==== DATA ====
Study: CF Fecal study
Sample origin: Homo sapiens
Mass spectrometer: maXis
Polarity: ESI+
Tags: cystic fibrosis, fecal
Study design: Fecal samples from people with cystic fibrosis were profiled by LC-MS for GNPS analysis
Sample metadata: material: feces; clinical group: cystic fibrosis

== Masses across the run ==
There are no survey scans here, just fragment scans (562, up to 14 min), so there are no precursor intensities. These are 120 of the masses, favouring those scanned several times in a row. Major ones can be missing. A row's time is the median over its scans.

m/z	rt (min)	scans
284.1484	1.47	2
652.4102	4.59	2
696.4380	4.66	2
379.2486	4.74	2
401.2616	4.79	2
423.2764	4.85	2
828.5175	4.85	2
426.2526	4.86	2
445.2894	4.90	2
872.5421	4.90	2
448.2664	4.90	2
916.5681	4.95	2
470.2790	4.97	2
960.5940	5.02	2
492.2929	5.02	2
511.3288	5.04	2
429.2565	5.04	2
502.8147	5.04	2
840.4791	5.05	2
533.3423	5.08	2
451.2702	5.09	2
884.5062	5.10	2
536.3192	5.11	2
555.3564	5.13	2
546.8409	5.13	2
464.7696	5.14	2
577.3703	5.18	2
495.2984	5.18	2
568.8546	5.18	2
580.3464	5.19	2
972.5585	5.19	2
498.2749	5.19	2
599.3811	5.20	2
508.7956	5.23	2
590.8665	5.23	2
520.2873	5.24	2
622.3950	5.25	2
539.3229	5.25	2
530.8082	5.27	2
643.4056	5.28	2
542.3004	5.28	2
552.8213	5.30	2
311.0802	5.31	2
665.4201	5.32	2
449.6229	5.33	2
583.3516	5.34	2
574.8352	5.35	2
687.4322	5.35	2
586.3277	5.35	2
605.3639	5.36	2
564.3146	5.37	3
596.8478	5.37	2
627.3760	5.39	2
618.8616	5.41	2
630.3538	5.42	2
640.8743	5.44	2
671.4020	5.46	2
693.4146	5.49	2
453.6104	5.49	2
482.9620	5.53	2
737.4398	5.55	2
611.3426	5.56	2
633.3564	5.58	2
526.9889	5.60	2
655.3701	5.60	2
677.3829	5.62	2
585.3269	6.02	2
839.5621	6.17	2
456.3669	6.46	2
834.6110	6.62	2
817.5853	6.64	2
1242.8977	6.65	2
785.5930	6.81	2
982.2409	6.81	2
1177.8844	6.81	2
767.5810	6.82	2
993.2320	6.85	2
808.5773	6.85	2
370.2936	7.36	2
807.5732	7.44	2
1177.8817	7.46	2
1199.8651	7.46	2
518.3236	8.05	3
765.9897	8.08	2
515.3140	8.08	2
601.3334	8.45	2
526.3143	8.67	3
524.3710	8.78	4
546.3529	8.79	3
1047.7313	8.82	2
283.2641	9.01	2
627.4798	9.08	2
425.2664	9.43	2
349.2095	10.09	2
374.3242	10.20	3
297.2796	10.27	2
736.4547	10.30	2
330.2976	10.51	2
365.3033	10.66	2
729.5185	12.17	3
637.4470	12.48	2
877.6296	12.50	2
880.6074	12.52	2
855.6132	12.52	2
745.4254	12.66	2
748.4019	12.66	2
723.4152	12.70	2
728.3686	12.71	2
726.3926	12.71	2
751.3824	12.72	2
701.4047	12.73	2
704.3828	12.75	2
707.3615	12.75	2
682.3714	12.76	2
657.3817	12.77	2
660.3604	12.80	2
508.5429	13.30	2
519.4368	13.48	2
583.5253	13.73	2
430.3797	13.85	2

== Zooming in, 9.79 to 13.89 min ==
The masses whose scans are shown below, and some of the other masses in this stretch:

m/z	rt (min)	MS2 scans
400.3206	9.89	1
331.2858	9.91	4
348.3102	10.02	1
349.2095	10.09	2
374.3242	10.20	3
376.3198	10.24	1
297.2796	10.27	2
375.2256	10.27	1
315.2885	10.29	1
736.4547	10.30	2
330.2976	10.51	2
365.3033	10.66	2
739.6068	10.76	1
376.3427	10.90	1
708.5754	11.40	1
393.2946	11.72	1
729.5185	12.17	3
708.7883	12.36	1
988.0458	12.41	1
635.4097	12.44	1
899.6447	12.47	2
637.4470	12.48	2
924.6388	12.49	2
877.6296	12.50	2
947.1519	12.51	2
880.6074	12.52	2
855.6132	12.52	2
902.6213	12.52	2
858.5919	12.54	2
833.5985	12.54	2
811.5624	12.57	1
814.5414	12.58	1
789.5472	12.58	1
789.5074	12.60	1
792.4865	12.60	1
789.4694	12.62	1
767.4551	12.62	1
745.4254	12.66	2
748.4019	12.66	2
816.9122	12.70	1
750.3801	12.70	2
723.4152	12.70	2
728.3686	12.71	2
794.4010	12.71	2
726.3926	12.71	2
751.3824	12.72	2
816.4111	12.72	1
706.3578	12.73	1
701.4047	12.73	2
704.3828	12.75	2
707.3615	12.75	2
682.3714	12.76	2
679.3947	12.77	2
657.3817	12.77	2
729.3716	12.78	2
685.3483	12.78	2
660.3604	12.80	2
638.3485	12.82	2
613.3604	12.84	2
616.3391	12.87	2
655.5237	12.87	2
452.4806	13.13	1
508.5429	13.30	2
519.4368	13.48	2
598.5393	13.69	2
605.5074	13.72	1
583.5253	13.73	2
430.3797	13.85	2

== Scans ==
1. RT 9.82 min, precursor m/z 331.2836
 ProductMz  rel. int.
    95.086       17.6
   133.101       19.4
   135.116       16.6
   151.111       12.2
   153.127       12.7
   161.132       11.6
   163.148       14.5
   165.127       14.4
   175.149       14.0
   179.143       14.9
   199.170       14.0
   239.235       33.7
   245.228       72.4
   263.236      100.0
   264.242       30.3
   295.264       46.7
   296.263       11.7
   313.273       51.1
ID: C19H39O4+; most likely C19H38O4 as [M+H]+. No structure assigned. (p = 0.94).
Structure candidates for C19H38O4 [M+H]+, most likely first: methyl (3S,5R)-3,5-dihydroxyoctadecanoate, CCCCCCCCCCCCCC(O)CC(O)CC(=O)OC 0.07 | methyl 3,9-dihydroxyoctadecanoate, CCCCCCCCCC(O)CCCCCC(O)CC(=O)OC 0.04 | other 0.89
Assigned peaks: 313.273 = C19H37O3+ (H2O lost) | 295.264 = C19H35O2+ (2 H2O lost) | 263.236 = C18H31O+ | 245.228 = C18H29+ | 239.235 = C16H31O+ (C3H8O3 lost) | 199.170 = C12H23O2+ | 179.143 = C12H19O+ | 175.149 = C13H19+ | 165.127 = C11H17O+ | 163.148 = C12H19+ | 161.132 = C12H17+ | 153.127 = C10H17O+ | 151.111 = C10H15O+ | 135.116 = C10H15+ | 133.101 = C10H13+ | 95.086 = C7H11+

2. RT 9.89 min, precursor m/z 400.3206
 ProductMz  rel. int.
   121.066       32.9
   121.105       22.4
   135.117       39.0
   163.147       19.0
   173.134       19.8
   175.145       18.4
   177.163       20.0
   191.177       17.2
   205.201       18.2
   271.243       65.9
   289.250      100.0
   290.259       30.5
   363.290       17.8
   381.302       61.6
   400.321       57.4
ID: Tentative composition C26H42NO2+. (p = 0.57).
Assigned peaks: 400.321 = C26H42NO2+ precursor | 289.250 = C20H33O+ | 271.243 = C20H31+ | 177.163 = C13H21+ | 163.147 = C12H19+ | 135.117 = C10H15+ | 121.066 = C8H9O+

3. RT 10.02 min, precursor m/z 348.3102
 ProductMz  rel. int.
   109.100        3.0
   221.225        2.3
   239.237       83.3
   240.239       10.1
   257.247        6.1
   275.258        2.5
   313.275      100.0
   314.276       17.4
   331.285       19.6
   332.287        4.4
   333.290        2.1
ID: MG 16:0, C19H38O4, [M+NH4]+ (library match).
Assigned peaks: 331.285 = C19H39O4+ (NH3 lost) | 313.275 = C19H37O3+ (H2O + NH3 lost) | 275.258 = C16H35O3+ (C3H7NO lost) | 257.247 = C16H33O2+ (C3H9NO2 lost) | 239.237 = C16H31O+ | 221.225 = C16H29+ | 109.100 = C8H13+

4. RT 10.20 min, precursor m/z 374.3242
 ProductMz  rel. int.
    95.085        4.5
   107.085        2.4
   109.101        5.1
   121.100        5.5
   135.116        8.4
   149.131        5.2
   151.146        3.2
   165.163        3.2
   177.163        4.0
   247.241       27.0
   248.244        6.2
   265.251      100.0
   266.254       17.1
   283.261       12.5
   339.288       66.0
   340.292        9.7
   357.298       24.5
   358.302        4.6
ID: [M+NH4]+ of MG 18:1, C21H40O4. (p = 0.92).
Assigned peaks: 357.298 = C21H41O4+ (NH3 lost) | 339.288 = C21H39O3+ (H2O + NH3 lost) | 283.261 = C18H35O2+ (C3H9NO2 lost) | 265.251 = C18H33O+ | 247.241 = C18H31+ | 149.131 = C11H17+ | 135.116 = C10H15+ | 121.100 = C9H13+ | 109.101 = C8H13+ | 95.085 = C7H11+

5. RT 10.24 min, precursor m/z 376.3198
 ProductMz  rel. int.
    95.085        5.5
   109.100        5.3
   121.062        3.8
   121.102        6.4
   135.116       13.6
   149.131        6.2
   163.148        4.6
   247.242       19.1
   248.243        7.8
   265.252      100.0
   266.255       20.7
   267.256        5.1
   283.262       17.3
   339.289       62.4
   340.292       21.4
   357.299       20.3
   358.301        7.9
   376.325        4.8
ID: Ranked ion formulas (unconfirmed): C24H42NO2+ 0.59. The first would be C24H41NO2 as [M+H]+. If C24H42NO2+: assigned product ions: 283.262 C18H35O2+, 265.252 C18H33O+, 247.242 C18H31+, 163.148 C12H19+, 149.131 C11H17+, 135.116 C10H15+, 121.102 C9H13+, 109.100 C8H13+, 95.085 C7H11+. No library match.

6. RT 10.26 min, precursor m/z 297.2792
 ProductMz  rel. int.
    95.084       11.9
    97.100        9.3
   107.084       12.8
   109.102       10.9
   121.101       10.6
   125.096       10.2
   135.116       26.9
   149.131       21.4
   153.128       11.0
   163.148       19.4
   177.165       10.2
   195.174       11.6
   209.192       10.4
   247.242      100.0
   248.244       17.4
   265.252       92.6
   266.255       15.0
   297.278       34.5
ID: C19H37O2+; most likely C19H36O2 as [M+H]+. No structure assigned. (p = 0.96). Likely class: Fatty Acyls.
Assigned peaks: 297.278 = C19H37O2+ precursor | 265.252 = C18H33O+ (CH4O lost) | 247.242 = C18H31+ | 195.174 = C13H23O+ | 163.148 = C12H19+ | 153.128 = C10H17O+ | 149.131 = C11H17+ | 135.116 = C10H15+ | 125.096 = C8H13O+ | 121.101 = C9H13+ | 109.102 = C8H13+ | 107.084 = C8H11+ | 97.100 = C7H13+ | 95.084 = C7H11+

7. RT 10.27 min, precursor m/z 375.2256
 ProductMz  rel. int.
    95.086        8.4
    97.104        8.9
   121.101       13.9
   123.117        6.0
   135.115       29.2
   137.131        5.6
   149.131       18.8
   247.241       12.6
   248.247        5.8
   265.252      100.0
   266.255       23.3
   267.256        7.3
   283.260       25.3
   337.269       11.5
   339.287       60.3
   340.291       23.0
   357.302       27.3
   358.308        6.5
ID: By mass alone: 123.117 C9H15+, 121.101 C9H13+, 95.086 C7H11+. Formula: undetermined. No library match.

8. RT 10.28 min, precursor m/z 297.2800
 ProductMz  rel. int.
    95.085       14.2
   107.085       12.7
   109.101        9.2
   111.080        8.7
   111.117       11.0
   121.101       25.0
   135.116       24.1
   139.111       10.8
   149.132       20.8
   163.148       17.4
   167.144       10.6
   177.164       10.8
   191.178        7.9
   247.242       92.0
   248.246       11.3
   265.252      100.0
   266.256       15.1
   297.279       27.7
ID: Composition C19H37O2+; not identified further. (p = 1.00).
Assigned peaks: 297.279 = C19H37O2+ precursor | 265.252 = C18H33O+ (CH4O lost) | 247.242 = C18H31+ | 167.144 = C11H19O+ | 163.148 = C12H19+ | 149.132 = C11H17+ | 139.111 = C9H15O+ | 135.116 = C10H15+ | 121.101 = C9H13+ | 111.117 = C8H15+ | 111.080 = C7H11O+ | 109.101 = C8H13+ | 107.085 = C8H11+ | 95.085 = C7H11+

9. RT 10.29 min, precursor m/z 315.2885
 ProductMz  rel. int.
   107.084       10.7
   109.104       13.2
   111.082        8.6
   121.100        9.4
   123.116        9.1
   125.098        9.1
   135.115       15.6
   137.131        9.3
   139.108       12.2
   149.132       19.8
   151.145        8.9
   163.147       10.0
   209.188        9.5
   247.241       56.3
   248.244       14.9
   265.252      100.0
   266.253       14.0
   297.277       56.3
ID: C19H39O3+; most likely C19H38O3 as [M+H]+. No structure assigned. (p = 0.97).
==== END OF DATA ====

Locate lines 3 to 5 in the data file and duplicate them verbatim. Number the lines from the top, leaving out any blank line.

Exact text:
Mass spectrometer: maXis
Polarity: ESI+
Tags: cystic fibrosis, fecal